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A spinal injury ended his career. Now he has a degree from U of T

When a 2018 diving accident left Beau Hayward an incomplete quadriplegic, the 28-year-old ironworker’s life was upended.

“My life before was super physical, playing sports and doing rebar,” he told CBC News in an interview this week. “After my accident, you know, everything changed.”

The first year and a half involved lots of physical therapy and thoughts about the future. Hayward was able to recover some of his upper body function, but he was never going to go back to physical labour.

“This injury kind of takes everything from you,” he said.

After some thought, he said he decided to pursue an interest he’d always had in history.

Now, at 34, Hayward is receiving his honours degree in history and archaeology from the University of Toronto.

Hayward will cross the convocation stage on Wednesday, cheered on by his parents, his partner and his daughter.

A life-changing injury

In 2018, Hayward was at a cottage with friends in Sudbury, when he dove into a lake and hit the bottom. The impact cracked multiple vertebrae in his spine and knocked him out.

He nearly drowned, but his friends found him face down in the water and revived him.

Hayward was taken to the hospital where he learned his legs were paralyzed and he’d lost the use of parts of his upper body. 

A man in a mobility scooter poses for a photo outside a university building
In 2018, Beau Hayward lost the use of his legs and part of his upper body in a diving accident. Now, he’s graduating with a bachelor’s degree from the University of Toronto. (Matthew Volpe/University of Toronto)

The past five years at school, he said, taught him how to live again. Going to class got him out and socializing, he said, exercising as he could and setting goals for a new career.

“School has been so tightly intertwined with that recovery process and finding independence,” he said.

But it took a lot of help, he said.

Lots of support along the way

Unable to physically write or study in the field, he said his instructors and administrators helped accommodate him in his studies. Instead of fieldwork, professors tailored his studies to the lab. Instead of typing on a laptop, administrators helped him get access to dictation software.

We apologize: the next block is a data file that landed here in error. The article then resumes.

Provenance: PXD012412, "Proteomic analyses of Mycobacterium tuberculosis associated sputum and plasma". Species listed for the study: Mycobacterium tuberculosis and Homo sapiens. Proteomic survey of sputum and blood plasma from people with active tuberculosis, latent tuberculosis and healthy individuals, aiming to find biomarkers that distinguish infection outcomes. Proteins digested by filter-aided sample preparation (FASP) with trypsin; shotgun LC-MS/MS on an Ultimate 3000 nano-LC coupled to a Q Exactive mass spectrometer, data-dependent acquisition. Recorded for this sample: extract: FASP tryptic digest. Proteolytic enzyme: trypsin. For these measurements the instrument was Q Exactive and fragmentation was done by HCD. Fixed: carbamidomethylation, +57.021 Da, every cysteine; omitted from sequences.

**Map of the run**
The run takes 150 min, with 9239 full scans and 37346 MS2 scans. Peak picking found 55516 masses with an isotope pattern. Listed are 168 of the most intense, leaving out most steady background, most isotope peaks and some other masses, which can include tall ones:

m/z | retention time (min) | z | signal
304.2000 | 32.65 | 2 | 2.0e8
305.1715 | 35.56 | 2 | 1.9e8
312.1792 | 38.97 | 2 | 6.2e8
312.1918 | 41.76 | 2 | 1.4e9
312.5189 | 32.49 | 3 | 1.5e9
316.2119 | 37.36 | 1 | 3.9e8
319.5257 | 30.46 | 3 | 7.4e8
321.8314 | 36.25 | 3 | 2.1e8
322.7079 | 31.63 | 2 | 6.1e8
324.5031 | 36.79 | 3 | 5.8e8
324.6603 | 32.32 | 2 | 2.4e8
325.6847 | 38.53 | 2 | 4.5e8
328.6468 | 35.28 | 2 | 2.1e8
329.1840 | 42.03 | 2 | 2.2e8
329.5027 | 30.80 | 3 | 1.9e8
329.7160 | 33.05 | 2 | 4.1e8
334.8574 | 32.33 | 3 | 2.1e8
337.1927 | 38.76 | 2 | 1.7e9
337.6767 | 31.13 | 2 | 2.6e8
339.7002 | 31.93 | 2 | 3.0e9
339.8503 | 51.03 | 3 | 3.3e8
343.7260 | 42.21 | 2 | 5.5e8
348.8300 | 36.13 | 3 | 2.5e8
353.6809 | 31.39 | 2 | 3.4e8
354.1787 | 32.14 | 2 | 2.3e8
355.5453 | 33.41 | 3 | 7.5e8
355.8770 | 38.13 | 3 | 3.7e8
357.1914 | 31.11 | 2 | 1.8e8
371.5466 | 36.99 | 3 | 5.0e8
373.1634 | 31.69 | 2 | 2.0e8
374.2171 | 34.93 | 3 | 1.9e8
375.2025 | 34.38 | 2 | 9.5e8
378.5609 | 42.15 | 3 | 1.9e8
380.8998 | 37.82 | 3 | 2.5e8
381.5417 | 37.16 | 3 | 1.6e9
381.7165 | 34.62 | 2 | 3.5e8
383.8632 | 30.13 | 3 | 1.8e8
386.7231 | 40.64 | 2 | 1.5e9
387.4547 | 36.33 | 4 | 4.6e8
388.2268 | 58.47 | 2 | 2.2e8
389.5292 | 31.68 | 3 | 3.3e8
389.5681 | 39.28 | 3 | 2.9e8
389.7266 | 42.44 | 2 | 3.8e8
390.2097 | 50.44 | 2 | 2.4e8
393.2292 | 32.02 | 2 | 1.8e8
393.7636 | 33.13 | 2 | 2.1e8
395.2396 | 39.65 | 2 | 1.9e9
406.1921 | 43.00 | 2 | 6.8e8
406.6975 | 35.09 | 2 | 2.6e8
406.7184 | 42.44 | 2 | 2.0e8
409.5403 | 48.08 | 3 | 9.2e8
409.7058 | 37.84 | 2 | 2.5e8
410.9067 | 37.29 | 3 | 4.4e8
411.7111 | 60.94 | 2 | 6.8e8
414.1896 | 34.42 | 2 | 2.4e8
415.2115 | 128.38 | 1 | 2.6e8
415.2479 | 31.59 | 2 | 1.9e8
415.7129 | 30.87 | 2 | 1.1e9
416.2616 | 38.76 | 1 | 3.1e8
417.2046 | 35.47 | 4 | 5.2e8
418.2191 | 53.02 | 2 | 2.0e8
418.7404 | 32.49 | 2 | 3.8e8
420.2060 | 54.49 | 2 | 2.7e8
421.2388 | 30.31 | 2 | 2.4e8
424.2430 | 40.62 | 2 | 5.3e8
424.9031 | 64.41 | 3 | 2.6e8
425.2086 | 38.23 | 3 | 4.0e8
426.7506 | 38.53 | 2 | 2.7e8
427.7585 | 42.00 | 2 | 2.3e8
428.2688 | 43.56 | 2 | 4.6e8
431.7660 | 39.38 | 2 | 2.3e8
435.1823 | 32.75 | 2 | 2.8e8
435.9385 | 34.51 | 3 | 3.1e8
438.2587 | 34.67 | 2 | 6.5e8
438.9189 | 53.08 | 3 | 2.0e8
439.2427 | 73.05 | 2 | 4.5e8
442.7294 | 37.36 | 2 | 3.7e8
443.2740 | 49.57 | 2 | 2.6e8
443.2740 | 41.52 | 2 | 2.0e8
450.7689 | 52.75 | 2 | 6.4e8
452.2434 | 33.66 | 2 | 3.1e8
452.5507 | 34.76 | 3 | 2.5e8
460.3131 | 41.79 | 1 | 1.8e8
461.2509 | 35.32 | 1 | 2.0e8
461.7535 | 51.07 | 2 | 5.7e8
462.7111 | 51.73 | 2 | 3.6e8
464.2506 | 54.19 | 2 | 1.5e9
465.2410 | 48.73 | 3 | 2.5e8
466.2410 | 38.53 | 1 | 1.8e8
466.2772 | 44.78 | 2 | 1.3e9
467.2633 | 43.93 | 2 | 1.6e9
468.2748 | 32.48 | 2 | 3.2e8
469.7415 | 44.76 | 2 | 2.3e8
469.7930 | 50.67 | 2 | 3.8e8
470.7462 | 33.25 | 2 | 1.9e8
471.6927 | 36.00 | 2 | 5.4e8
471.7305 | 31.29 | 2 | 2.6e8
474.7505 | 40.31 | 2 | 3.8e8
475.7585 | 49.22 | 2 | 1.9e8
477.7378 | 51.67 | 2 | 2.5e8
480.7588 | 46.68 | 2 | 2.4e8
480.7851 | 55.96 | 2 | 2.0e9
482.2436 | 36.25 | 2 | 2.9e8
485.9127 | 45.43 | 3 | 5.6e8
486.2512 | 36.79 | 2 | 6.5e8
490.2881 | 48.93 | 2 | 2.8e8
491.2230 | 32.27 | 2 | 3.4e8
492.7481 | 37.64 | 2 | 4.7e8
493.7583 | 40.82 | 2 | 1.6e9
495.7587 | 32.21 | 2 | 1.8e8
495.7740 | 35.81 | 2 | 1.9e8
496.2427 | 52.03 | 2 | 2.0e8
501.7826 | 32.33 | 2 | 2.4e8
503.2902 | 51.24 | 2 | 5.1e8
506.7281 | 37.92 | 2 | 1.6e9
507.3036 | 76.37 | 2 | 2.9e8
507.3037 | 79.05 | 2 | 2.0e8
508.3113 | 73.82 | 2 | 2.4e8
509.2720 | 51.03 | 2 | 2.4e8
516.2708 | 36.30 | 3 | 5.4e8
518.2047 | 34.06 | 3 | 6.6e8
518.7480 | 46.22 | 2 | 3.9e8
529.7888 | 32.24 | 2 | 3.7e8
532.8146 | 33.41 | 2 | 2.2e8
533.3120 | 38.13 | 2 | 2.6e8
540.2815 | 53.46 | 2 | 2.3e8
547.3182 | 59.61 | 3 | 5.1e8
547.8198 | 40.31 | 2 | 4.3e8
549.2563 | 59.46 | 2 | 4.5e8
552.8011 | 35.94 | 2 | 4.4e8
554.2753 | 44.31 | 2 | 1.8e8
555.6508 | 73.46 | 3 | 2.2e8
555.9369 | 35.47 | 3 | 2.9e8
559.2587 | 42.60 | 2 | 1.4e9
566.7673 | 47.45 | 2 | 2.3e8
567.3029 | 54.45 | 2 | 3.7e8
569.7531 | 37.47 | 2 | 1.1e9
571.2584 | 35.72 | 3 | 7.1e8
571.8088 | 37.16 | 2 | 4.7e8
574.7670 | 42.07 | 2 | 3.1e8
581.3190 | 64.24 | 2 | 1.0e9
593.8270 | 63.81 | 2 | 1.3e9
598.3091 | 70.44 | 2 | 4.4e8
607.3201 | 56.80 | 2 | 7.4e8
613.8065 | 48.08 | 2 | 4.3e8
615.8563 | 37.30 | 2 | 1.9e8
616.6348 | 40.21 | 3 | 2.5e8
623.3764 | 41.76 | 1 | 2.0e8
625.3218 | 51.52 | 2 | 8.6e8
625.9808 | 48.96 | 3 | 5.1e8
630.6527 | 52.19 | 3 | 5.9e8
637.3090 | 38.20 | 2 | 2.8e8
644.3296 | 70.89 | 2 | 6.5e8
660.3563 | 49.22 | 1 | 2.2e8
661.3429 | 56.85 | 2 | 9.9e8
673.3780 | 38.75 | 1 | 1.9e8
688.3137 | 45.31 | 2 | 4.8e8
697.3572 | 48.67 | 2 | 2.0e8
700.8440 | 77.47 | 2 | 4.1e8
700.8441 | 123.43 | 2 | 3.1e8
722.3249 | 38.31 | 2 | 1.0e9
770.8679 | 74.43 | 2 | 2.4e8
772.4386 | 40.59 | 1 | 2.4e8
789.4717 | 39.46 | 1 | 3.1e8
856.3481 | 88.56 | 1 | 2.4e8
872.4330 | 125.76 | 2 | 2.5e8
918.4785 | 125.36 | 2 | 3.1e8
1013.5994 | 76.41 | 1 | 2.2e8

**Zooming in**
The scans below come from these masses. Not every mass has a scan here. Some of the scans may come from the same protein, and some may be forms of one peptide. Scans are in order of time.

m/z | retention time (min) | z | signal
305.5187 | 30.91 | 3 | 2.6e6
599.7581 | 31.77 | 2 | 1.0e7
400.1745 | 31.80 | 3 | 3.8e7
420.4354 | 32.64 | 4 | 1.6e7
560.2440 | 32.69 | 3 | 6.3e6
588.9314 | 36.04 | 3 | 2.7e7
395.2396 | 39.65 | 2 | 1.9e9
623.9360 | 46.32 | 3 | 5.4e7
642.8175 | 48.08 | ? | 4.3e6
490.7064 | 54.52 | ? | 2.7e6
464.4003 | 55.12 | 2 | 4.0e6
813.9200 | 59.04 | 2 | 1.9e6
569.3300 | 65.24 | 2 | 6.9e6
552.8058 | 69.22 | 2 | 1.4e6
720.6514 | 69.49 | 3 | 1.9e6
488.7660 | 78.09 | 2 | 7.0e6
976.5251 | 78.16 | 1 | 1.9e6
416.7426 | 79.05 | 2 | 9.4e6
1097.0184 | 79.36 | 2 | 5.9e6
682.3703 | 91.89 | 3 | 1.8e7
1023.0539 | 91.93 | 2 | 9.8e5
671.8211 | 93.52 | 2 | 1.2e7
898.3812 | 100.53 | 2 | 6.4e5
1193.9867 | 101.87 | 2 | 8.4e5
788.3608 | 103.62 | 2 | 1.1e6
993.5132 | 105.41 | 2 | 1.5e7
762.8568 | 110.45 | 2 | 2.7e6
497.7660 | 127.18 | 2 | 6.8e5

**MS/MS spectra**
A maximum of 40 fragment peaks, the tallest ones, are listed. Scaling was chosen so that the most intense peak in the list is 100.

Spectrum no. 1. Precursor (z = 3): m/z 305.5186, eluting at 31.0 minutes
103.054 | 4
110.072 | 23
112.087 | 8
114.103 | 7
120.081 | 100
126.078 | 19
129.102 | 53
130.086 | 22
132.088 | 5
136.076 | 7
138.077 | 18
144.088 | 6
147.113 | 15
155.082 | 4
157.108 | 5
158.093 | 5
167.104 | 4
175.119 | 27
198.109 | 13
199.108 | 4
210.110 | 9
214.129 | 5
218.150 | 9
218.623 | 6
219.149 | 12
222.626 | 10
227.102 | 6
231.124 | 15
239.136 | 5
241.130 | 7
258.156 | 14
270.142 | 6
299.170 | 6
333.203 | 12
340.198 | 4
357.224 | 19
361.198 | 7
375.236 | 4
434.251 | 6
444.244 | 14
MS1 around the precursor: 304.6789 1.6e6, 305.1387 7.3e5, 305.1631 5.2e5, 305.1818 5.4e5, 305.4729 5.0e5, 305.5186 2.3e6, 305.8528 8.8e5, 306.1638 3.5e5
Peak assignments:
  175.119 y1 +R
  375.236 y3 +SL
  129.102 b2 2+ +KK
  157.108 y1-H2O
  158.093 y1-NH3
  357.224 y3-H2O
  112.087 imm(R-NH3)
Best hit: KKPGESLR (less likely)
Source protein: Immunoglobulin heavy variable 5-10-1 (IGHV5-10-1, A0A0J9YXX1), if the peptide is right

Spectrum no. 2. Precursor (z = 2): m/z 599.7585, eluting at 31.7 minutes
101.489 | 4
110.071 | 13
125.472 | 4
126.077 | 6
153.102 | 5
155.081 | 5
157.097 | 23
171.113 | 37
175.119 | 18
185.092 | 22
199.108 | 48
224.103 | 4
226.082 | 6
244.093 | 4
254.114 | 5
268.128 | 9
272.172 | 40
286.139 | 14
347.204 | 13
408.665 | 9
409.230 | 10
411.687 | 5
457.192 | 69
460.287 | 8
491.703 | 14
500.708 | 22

“I’ve had so many incredible people that have pushed me and helped me get here,” he said.

One of those people is Michelle Morgani, his university accessibility adviser. She helped Hayward obtain many academic accommodations and navigate campus life.

That help ranged from finding him an educational assistant to helping him take off his coat in class.

A smiling man in a backwards cap and hoodie sits in a wheelchair in a gymnasium
Hayward says he played sports as a hobby before his spinal injury. At the University of Toronto, he was able to organize accessible sporting events. Here, he’s pictured at a bocce tournament he helped orchestrate. (Submitted by University of Toronto)

Morgani said Hayward’s time at school has helped administrators make campus more accessible in general.

“Every time we’ve met, we talk about his accommodations and the next part is, how can I help support other students in the school?” she said. “We’ve done some walkthroughs on campus to ensure accessibility.”

Hayward also found a way to get back into sports, Morgani said, developing accessible bocce and ski events.

Now, at the end of his undergrad, Morgani says he’s left a legacy that future students will feel.

Hayward isn’t done with school yet though. He’ll return to U of T this fall to pursue a master’s degree in history.

“After that, I’m still trying to figure it out,” Hayward said. “It went really fast and I really loved every minute.”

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